Last year there was only one Trinity Advanced Pro rolling around Kona, and it was planted firmly against Tim Van Berkel’s keister. Tim takes us through Giant’s new tri-specific rig and explains why it fills him with confidence
Words: Tim Van Berkel. Images: Cameron Baird
As one of Giant’s Global Athletes, I’ve been involved in the prototyping process for their new Trinity Advanced Pro bike. After the launch, I also had the privilege of being the only athlete to ride the new bike at Kona this year. I’ve got to say, it has been incredible being the face of the Giant Trinity. Walking into a bike shop and seeing your face plastered all over the wall is a buzz – but it also takes a bit of getting used to.
The serious side to it all is that not only am I representing the largest bike manufacturer in the world, but I’m also representing triathletes. Giant have worked hard to create a bike that’s tri-specific. Part of my responsibility has been to try and give them an insight into the needs of triathletes competing at an elite level so they could produce the best bike possible. I’m very impressed with what they’ve put together.
Unlike some triathletes, I’m not a ‘gear head’. I’m not someone who drools over the specs of the latest bike. There’s nothing wrong with doing that, but I guess my approach is more pragmatic. When it comes to gear, I ask two simple questions:
1. How does it feel? This influences how I interact with the bike and the confidence it inspires in me.
2. How does it perform under race conditions? This where the rubber hits the road – literally. The tech data is meaningless if it doesn’t translate into real-world results.
In the lead-up to Kona I took the Trinity prototype to Boulder, Colorado for my block of altitude training. I then raced it very successfully in
Cebu and on the Sunshine Coast. It has created a lot of interest amongst competitors at all levels, wherever it has gone. And most importantly, I’ve had a chance to check it out both in training and in a range of race conditions.
There’s no doubt that Giant have finally created a bike that is tri-specific. Every aspect of the design has been focused on meeting the specific needs of triathletes. The biggest innovations in this regard come in the form of the integrated hydration and nutrition storage systems – otherwise known as the AeroVault. The Trinity is now arguably one of the most aerodynamic bikes on the market with these integrated systems.
In practical terms, the AeroVault means you can get your gels and hydration without having to leave the aero position. It gives you an obvious saving in energy, but it also takes the hassle out of eating and drinking, so you’re more likely to hydrate when you need it rather than waiting until it’s convenient. Interesting fact: wind-tunnel testing has shown that the bike is actually more aero with the AeroVault system attached than without it. That’s serious integration.
In terms of fit, the new bike was great for me right from the start. One of the biggest changes to the design is the degree of adjustability you have in the front-end set-up. The old bike just didn’t have the same amount of options. The new Trinity gives you more room for adjustment – you can make it shorter or longer, and you can shift the bars or the pads.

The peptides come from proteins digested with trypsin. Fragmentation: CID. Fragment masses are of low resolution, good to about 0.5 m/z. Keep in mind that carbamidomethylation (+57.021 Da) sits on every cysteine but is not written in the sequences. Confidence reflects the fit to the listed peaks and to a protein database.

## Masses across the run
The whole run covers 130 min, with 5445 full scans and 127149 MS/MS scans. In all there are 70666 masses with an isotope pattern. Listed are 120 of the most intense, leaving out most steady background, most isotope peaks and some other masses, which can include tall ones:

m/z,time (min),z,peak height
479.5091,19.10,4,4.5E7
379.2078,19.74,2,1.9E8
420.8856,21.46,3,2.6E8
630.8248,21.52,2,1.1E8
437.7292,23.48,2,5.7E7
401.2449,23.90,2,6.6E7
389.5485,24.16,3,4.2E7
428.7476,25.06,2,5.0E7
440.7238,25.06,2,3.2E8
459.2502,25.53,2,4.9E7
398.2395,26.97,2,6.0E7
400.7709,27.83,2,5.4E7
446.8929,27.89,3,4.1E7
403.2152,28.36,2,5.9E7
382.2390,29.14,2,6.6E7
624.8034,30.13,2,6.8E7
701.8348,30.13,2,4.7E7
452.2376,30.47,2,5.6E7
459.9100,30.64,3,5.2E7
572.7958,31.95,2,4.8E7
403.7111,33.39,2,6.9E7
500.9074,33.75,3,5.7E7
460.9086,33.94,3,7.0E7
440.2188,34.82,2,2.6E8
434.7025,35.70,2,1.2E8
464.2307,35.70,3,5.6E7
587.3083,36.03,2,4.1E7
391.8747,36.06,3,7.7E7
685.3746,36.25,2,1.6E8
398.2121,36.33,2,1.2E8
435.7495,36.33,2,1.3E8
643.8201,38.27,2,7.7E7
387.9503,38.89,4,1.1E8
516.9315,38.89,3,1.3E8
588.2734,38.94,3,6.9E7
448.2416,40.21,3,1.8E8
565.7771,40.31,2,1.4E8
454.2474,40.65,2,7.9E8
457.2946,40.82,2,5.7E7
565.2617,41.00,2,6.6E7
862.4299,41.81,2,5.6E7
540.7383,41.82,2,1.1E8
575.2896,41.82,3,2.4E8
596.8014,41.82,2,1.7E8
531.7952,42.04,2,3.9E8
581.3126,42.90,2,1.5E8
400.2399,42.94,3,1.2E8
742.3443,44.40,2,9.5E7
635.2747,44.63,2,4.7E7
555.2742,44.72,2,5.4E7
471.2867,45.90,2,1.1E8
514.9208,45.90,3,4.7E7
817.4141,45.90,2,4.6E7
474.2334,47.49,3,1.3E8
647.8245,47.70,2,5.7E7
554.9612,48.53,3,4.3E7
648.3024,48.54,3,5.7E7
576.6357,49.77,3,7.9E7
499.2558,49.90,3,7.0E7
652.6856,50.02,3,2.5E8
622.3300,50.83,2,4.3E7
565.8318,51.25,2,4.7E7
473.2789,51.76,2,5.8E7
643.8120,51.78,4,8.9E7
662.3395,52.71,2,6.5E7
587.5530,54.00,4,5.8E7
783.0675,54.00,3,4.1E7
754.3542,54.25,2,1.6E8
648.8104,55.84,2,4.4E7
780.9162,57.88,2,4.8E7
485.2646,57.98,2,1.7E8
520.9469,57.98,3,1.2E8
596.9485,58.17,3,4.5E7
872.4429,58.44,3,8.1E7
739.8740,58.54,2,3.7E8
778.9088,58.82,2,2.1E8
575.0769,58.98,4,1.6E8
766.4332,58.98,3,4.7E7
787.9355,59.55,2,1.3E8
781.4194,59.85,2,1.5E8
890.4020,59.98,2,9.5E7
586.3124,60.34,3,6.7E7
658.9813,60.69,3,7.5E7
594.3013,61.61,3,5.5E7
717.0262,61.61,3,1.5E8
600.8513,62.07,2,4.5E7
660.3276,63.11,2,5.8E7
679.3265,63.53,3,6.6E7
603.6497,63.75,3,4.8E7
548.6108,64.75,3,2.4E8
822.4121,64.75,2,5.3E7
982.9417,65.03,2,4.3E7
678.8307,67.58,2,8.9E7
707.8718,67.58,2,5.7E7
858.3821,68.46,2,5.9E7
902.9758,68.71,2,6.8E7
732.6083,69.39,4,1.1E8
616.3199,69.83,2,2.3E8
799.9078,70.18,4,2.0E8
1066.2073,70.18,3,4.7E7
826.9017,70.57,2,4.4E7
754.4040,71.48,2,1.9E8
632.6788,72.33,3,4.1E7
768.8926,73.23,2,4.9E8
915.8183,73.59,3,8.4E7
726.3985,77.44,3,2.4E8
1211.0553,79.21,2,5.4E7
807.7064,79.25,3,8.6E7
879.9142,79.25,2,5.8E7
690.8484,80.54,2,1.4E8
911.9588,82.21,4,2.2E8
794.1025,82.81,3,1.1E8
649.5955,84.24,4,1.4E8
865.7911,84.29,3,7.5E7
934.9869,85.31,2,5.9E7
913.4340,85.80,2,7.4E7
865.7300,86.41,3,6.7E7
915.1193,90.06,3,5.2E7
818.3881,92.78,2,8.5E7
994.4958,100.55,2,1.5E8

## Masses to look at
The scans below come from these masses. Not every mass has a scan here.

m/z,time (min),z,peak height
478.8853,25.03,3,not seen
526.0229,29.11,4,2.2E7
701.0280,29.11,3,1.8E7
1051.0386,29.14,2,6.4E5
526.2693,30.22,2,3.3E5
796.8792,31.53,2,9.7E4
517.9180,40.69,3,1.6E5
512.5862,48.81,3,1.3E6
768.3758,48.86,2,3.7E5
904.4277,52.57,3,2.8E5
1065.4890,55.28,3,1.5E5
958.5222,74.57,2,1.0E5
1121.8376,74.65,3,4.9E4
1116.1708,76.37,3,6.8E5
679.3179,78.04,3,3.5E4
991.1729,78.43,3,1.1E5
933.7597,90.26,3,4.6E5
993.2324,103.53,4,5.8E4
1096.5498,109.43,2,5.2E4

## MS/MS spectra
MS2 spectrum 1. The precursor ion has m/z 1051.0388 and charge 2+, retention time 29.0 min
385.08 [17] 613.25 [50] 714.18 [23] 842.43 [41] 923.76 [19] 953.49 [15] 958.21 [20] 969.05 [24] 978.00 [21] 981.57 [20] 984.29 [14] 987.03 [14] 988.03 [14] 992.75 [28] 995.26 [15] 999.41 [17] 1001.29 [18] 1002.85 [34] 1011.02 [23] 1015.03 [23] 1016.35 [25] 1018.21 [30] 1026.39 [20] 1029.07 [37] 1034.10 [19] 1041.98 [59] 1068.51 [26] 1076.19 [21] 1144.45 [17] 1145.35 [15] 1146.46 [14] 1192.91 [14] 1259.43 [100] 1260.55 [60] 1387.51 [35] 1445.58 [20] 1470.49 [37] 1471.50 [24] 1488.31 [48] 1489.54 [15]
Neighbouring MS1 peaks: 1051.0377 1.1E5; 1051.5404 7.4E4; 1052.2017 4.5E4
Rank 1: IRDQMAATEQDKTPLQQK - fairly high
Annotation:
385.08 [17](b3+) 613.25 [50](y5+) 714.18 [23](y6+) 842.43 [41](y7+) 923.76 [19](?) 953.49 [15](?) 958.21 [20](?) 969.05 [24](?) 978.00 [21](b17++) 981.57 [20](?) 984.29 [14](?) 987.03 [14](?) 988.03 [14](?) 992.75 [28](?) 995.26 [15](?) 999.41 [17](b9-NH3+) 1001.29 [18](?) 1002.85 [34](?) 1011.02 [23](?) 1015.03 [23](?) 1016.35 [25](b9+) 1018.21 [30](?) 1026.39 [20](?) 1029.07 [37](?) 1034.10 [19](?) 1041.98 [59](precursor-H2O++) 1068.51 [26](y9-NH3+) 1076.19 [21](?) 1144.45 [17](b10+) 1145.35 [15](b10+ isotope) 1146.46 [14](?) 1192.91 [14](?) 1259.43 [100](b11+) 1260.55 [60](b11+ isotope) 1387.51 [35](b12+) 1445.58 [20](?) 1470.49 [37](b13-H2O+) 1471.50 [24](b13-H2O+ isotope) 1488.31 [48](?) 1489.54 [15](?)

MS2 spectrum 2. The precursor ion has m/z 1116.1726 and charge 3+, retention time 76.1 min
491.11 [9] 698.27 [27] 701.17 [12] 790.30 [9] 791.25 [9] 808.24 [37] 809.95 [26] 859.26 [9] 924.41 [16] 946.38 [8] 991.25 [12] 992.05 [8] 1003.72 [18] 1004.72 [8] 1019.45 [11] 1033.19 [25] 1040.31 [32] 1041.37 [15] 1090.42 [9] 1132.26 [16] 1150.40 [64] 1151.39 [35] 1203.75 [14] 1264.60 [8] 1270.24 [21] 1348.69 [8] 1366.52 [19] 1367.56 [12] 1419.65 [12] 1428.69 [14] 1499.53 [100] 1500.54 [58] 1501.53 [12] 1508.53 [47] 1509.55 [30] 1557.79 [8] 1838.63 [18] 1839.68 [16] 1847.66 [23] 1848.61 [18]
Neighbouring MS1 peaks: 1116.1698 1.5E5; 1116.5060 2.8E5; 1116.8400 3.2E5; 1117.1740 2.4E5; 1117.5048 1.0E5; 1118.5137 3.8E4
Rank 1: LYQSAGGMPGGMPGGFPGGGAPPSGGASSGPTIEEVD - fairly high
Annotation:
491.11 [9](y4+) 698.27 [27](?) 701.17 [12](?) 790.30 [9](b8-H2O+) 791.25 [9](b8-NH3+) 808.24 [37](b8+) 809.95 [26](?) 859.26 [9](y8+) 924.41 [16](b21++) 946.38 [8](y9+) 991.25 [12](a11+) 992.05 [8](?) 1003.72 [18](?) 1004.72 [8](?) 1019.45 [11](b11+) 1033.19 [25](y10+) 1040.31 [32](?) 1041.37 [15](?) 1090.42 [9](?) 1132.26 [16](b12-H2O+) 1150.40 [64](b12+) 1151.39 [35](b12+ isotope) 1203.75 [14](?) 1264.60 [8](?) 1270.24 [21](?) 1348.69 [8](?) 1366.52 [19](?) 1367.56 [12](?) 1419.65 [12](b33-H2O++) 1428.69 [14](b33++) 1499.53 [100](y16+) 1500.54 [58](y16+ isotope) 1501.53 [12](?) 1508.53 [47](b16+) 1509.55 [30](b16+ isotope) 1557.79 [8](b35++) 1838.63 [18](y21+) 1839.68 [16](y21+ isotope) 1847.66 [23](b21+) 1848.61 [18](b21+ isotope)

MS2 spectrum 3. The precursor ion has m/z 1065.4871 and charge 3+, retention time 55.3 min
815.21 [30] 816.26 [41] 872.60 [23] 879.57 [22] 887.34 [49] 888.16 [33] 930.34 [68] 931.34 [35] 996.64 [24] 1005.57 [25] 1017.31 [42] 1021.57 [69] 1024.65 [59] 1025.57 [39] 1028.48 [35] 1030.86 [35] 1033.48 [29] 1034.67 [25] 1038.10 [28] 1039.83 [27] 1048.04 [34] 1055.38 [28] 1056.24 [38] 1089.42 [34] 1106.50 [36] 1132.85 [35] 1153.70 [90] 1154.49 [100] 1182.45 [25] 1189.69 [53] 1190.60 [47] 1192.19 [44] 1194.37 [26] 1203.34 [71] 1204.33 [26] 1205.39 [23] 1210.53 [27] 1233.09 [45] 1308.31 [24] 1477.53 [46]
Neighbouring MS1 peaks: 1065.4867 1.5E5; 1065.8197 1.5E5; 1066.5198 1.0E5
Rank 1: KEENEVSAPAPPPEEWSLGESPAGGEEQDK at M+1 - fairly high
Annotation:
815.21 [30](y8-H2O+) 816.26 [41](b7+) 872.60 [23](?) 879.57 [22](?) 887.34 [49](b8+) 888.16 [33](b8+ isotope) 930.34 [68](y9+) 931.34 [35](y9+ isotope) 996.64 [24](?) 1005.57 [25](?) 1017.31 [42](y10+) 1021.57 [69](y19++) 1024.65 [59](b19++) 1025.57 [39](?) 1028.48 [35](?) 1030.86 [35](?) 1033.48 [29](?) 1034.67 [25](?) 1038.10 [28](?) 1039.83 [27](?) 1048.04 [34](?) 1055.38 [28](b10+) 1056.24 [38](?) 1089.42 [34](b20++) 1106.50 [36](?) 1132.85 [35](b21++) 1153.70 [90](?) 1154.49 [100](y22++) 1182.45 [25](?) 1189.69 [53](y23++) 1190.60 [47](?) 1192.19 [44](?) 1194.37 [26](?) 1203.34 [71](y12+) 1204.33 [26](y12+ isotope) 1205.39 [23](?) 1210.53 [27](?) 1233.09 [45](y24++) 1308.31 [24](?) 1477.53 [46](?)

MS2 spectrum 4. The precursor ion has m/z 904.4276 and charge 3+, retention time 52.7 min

The overall result of this is that I’ve been able to get a more aggressive setup on the new bike. And by aggressive, I mean a higher seat, lower bars and a flatter back. In the past, being able to get more aero meant closing up my hip angle. For me, as with most triathletes, hip angle is critical. Reduce that and you bleed wattage. Now I’m able to adjust the bike to get a more aero position while maintaining an open hip angle. I’m also going to shorter cranks to help with this.
As far as feel goes, I thought that the old bike was going to be pretty hard to beat. It was stiff, fast and responsive. But the new Trinity Advanced Pro takes that to another level. It’s super fast and it handles better.
Obviously the wind-tunnel testing confirms the value of the changes they’ve made to the tube shapes and junctions, brake fairings, seat pillar, etc. But for me, the bottom line is that the improvements in performance have translated into increased confidence in the bike, especially on descents where it feels more solid and dependable. The result is that I feel comfortable to push it that little bit harder.
It’s still early days in terms of really getting the most out of the Trinity Advanced Pro. I’m now heading into the fine-tuning phase of the relationship after making what were some fairly radical changes to my position. That’s another thing that really impresses me about the bike: there’s almost unlimited room to change, adjust and then tweak your position on the bike.
Congratulations to Giant for putting together a great machine. I suppose you could argue that I’m biased, but in my humble opinion the Trinity Advanced Pro is at the cutting edge of triathlon bike design. It’s an engineering marvel and a sweet ride. Two thumbs up from me.